A survey conducted last year by nonprofits G3ict and World Enabled with 250 experts worldwide found that about 60% of global respondents believe smart cities are failing people with disabilities. So when tech heavyweights like Microsoft and AT&T get involved in a societal challenge – as they have with the Smart Cities for All initiative launched by G3ict and World Enabled -- it's a hopeful sign that solutions are forthcoming. – Philip Bane
Last month at Smart Cities NYC 2017, nonprofits G3ict and World Enabled launched their Smart Cities for All toolkit to help city leaders, urban planners and technology companies design accessible and inclusive smart cities for all citizens. It contains four tools to help smart cities include a focus on ICT accessibility and the digital inclusion of persons with disabilities and senior citizens.
The toolkit was a result of the Microsoft-supported Smart Cities for All initiative designed to help cities implement smart cities programs and services that engage all citizens across a broad range of areas – employment, public safety and financial services among them.
"As leaders driving digital transformation across business and government, we must make sure the benefits of technology innovation are broadly shared," suggested Toni Townes-Whitley, corporate vice president of Worldwide Public Sector and Industry at Microsoft. "The Smart Cities for All toolkit empowers city leaders and urban planners to make their programs truly ‘smart’ by being inclusive and accessible by design."
A people-first approach
This week AT&T, in collaboration with Business for Social Responsibility, G3ict and World Enabled, launched a new white paper -- Smart Cities for All: A Vision for an Inclusive, Accessible Urban Future. The report aims to help cities identify ways that smart city technologies can adopt a people-first approach to benefit people with disabilities and older citizens.
“As an Internet of Things leader, we realize all too well the positive impact smart cities solutions can have on improving and enhancing citizens’ lives,” said Chris Penrose, President, Internet of Things Solutions, AT&T Business. “While full of promise, the adoption of smart cities technology is still in its infancy. As more and more cities begin to consider and implement smart city strategies, our hope is that they will take a holistic approach so that they are taking into account the needs of all citizens, so that everyone can fully reap the benefits of technology innovation -- now and in the future.”
The report notes that in the largest 100 metropolitan areas in the U.S. nearly 50 million people -- or 25% of residents -- are currently over the age of 65 or living with disabilities. With the size of the aging community expected to double by 2060, the report suggests "it is an imperative social responsibility to all citizens to make future cities more accommodating and supportive of these communities."
And the challenge is worldwide.
“Just over one billion people worldwide live with a disability. So our challenge is to design and deploy smart city services that leave no one behind,” added Dr. Victor Pineda, President of World Enabled. “We can get smarter cities by investing in design for inclusivity and accessibility."
4 keys to success
The report identifies four keys to success it recommends city officials use to ensure digital inclusion:
- Designing for inclusion. Universal design criteria will ensure technologies are usable by all citizens. Additionally, there are opportunities for cities to embed smart city solutions that will leapfrog barriers to adoption. Enhanced digital security and privacy protections will be a fundamental requirement as these new technologies will play a vital role in the lives of citizens – and may be directly responsible for the health and wellbeing of the most vulnerable communities.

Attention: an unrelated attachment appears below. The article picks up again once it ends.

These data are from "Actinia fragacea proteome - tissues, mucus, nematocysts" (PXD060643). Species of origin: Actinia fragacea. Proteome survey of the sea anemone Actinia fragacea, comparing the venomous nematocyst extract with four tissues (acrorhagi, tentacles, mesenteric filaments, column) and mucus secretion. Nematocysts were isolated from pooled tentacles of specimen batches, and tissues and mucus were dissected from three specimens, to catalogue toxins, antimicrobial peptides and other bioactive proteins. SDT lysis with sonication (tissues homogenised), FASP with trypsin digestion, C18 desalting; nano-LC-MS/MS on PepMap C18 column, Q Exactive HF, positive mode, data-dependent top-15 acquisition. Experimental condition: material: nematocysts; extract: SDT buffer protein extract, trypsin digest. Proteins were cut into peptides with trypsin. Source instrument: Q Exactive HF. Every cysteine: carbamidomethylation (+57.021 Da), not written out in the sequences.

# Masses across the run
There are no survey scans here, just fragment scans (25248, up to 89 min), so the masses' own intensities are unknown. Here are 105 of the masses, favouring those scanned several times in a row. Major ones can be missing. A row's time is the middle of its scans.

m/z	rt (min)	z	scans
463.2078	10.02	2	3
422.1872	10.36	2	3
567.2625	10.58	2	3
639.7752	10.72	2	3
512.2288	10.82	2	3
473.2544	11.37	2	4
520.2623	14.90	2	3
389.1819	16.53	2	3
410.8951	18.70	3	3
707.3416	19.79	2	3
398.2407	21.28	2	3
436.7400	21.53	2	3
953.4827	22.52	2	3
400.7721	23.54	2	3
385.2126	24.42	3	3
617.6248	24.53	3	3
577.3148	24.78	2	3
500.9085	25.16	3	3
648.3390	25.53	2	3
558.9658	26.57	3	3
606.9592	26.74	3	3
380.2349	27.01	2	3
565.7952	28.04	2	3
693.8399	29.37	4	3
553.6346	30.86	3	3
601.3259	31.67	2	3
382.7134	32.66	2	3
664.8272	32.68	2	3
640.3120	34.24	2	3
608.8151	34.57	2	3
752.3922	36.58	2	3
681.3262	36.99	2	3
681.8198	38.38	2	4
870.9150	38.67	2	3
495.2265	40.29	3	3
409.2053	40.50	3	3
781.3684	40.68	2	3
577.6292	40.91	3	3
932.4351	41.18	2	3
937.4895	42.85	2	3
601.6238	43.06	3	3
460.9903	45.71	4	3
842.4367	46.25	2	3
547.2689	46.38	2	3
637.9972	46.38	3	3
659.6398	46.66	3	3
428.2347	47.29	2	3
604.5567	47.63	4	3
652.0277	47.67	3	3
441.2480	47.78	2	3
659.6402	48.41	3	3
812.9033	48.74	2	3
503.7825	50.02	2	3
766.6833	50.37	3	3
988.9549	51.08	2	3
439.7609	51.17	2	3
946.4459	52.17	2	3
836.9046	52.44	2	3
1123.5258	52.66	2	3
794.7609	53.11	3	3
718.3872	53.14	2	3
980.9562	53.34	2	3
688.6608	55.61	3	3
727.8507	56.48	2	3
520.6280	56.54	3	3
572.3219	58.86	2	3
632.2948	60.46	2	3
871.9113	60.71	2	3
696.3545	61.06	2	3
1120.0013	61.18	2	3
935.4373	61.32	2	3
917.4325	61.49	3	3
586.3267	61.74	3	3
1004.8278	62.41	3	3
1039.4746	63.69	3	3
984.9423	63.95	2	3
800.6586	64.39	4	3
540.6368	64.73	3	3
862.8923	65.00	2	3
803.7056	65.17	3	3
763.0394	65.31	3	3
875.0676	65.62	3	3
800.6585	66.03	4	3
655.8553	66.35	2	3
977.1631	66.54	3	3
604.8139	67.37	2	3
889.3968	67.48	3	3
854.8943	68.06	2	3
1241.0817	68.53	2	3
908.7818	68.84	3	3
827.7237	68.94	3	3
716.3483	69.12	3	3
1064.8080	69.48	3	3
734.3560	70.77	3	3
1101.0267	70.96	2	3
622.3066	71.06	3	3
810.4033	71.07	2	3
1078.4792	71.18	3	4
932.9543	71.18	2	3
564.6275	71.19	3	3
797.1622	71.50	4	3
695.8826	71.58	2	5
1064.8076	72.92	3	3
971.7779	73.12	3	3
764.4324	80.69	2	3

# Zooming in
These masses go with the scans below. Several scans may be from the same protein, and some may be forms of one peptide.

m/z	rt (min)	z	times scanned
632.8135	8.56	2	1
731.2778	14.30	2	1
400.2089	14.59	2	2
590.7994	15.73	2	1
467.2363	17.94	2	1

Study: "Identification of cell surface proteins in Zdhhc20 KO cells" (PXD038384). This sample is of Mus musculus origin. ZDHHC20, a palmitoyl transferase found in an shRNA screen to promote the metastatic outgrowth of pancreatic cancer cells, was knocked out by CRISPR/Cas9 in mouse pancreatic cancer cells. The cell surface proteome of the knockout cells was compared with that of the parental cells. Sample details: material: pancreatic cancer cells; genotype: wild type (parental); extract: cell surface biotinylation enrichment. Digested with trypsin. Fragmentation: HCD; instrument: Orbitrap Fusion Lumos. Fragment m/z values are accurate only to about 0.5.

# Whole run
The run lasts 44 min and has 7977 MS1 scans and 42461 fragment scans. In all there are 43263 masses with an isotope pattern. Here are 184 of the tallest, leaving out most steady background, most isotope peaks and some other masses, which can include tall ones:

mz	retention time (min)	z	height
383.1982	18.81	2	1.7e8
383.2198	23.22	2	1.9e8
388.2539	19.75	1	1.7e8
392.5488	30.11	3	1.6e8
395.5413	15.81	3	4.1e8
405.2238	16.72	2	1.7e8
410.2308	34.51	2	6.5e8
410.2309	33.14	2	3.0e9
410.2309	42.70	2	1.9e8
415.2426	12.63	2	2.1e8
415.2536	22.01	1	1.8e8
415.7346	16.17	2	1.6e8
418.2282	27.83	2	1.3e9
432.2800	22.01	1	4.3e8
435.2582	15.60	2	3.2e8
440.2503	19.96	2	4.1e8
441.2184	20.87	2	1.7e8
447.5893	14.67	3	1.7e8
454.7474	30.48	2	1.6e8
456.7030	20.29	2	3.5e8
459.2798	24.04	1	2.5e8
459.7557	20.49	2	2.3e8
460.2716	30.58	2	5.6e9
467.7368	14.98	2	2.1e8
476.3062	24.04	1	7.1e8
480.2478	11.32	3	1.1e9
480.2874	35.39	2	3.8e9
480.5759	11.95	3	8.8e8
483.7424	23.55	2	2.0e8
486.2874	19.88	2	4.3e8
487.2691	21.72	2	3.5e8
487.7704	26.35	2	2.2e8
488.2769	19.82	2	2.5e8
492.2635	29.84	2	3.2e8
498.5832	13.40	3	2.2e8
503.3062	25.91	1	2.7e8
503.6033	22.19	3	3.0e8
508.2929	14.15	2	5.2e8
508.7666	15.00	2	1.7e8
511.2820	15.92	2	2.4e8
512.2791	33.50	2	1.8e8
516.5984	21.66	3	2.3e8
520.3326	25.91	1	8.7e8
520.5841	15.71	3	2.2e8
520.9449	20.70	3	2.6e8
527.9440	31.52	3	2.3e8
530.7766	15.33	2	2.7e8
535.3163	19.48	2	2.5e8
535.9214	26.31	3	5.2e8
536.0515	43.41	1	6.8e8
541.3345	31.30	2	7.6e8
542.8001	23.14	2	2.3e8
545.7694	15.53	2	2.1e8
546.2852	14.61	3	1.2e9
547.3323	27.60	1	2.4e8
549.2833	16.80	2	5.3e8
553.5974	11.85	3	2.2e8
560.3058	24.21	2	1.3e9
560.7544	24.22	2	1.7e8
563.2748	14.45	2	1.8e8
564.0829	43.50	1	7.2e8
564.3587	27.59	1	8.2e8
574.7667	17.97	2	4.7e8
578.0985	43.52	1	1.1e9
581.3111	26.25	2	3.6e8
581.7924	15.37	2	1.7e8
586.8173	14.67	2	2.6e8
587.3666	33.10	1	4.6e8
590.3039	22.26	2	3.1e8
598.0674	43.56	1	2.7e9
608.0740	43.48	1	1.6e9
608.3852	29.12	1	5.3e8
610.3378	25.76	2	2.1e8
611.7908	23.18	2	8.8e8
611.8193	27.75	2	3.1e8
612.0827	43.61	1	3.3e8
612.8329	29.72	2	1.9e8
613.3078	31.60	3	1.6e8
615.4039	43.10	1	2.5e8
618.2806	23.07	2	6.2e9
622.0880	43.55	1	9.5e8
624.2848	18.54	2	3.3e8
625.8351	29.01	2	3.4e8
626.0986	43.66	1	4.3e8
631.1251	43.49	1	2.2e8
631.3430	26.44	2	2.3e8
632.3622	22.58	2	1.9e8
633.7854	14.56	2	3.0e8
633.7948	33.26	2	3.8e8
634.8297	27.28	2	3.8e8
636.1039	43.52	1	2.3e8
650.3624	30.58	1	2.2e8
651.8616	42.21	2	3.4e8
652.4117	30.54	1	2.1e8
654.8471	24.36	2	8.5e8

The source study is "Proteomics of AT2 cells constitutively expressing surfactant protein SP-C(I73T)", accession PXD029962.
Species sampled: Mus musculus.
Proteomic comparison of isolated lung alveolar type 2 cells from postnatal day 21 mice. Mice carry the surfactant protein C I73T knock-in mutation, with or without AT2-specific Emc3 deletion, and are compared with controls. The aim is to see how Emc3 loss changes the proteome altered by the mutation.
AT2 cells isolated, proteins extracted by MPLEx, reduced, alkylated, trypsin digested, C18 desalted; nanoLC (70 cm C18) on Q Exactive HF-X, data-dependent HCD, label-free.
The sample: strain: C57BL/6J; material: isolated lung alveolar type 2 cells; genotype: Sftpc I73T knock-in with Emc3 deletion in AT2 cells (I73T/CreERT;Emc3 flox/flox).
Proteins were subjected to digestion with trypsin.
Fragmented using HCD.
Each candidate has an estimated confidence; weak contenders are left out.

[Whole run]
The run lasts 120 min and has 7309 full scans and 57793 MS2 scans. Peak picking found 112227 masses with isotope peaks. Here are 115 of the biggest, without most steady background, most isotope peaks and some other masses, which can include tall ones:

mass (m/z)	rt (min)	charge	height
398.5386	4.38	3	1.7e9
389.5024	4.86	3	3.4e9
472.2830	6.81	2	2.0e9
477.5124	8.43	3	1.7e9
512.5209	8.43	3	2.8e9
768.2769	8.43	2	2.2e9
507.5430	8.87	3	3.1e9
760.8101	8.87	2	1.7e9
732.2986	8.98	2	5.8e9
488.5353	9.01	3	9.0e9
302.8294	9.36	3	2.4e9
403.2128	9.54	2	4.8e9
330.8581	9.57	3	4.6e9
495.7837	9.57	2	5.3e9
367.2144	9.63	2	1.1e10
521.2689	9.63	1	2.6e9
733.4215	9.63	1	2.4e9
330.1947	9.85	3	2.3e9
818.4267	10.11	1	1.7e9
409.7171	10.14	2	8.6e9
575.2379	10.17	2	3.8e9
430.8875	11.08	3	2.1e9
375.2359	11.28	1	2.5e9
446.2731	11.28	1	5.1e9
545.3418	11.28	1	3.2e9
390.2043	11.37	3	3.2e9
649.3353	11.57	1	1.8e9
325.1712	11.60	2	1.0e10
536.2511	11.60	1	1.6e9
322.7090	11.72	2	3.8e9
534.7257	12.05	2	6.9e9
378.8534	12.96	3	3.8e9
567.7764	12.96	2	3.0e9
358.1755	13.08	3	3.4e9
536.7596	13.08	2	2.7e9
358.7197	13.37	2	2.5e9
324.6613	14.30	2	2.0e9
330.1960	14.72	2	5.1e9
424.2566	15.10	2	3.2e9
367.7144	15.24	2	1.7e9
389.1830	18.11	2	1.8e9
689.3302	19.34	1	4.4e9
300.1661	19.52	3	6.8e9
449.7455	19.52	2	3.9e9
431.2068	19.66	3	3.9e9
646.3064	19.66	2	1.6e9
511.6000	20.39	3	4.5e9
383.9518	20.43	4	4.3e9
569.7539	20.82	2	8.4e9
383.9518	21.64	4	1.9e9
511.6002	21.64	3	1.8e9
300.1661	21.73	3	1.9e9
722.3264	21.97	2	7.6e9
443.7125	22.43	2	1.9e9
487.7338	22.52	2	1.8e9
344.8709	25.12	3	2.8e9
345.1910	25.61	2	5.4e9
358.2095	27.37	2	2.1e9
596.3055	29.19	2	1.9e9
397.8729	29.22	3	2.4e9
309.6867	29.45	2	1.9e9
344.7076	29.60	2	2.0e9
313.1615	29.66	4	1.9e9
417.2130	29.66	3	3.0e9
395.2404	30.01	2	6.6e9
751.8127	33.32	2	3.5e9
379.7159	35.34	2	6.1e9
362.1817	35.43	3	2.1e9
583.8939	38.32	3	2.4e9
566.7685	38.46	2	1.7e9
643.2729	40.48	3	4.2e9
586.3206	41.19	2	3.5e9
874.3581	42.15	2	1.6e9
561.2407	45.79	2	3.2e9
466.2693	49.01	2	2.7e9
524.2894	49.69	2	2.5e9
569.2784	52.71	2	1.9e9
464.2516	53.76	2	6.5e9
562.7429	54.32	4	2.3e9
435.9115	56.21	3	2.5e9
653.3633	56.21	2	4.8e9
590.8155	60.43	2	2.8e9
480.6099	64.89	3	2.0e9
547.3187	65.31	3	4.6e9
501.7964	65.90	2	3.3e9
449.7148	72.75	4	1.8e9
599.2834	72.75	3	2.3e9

- Engaging partners and stakeholders. Smart city technologies must adopt a multi-stakeholder engagement process to ensure sustainable financing of these innovations and citizens’ full participation in any projects. Partnerships with the private sector will help co-create cost-effective and viable solutions that leverage companies’ expertise in designing for inclusivity. Engaging aging communities and those living with disabilities in the planning of smart cities is critical to ensuring these solutions align with citizen needs and expectations.
- Promoting adoption of technology. City officials must work to bridge the digital divide that often prevents people who are aging or living with disabilities to access the full benefits of technology. Officials must work to empower these communities to participate in smart cities by increasing access both to broadband connectivity and connected devices, as well as the necessary technology education to fully utilize these benefits. Without addressing these issues, cities risk perpetuating disparities that keep these communities from accessing smart technologies.
- Fostering the entrepreneur ecosystem. Many of the applications and solutions that will benefit these communities will arise from social entrepreneurs and innovators of all ages. Beyond enhancing the accessibility of city infrastructure and services, a key role for city government is to enable this social innovation to flourish and direct entrepreneurship to benefit these communities. Publicly funded incubators and open data portals are some of the many ways city governments can foster citizen solutions.
This new vision for a more inclusive urban future will help cities across the U.S., Mexico and worldwide focus on digital inclusion and Smart Cities for All," said James Thurston, G3ict’s Vice President for Global Strategy & Development.
Quick takes: 5 cities, 5 compassionate efforts to benefit the elderly
From Ubers to avatars, technologies are enabling the disabled and elderly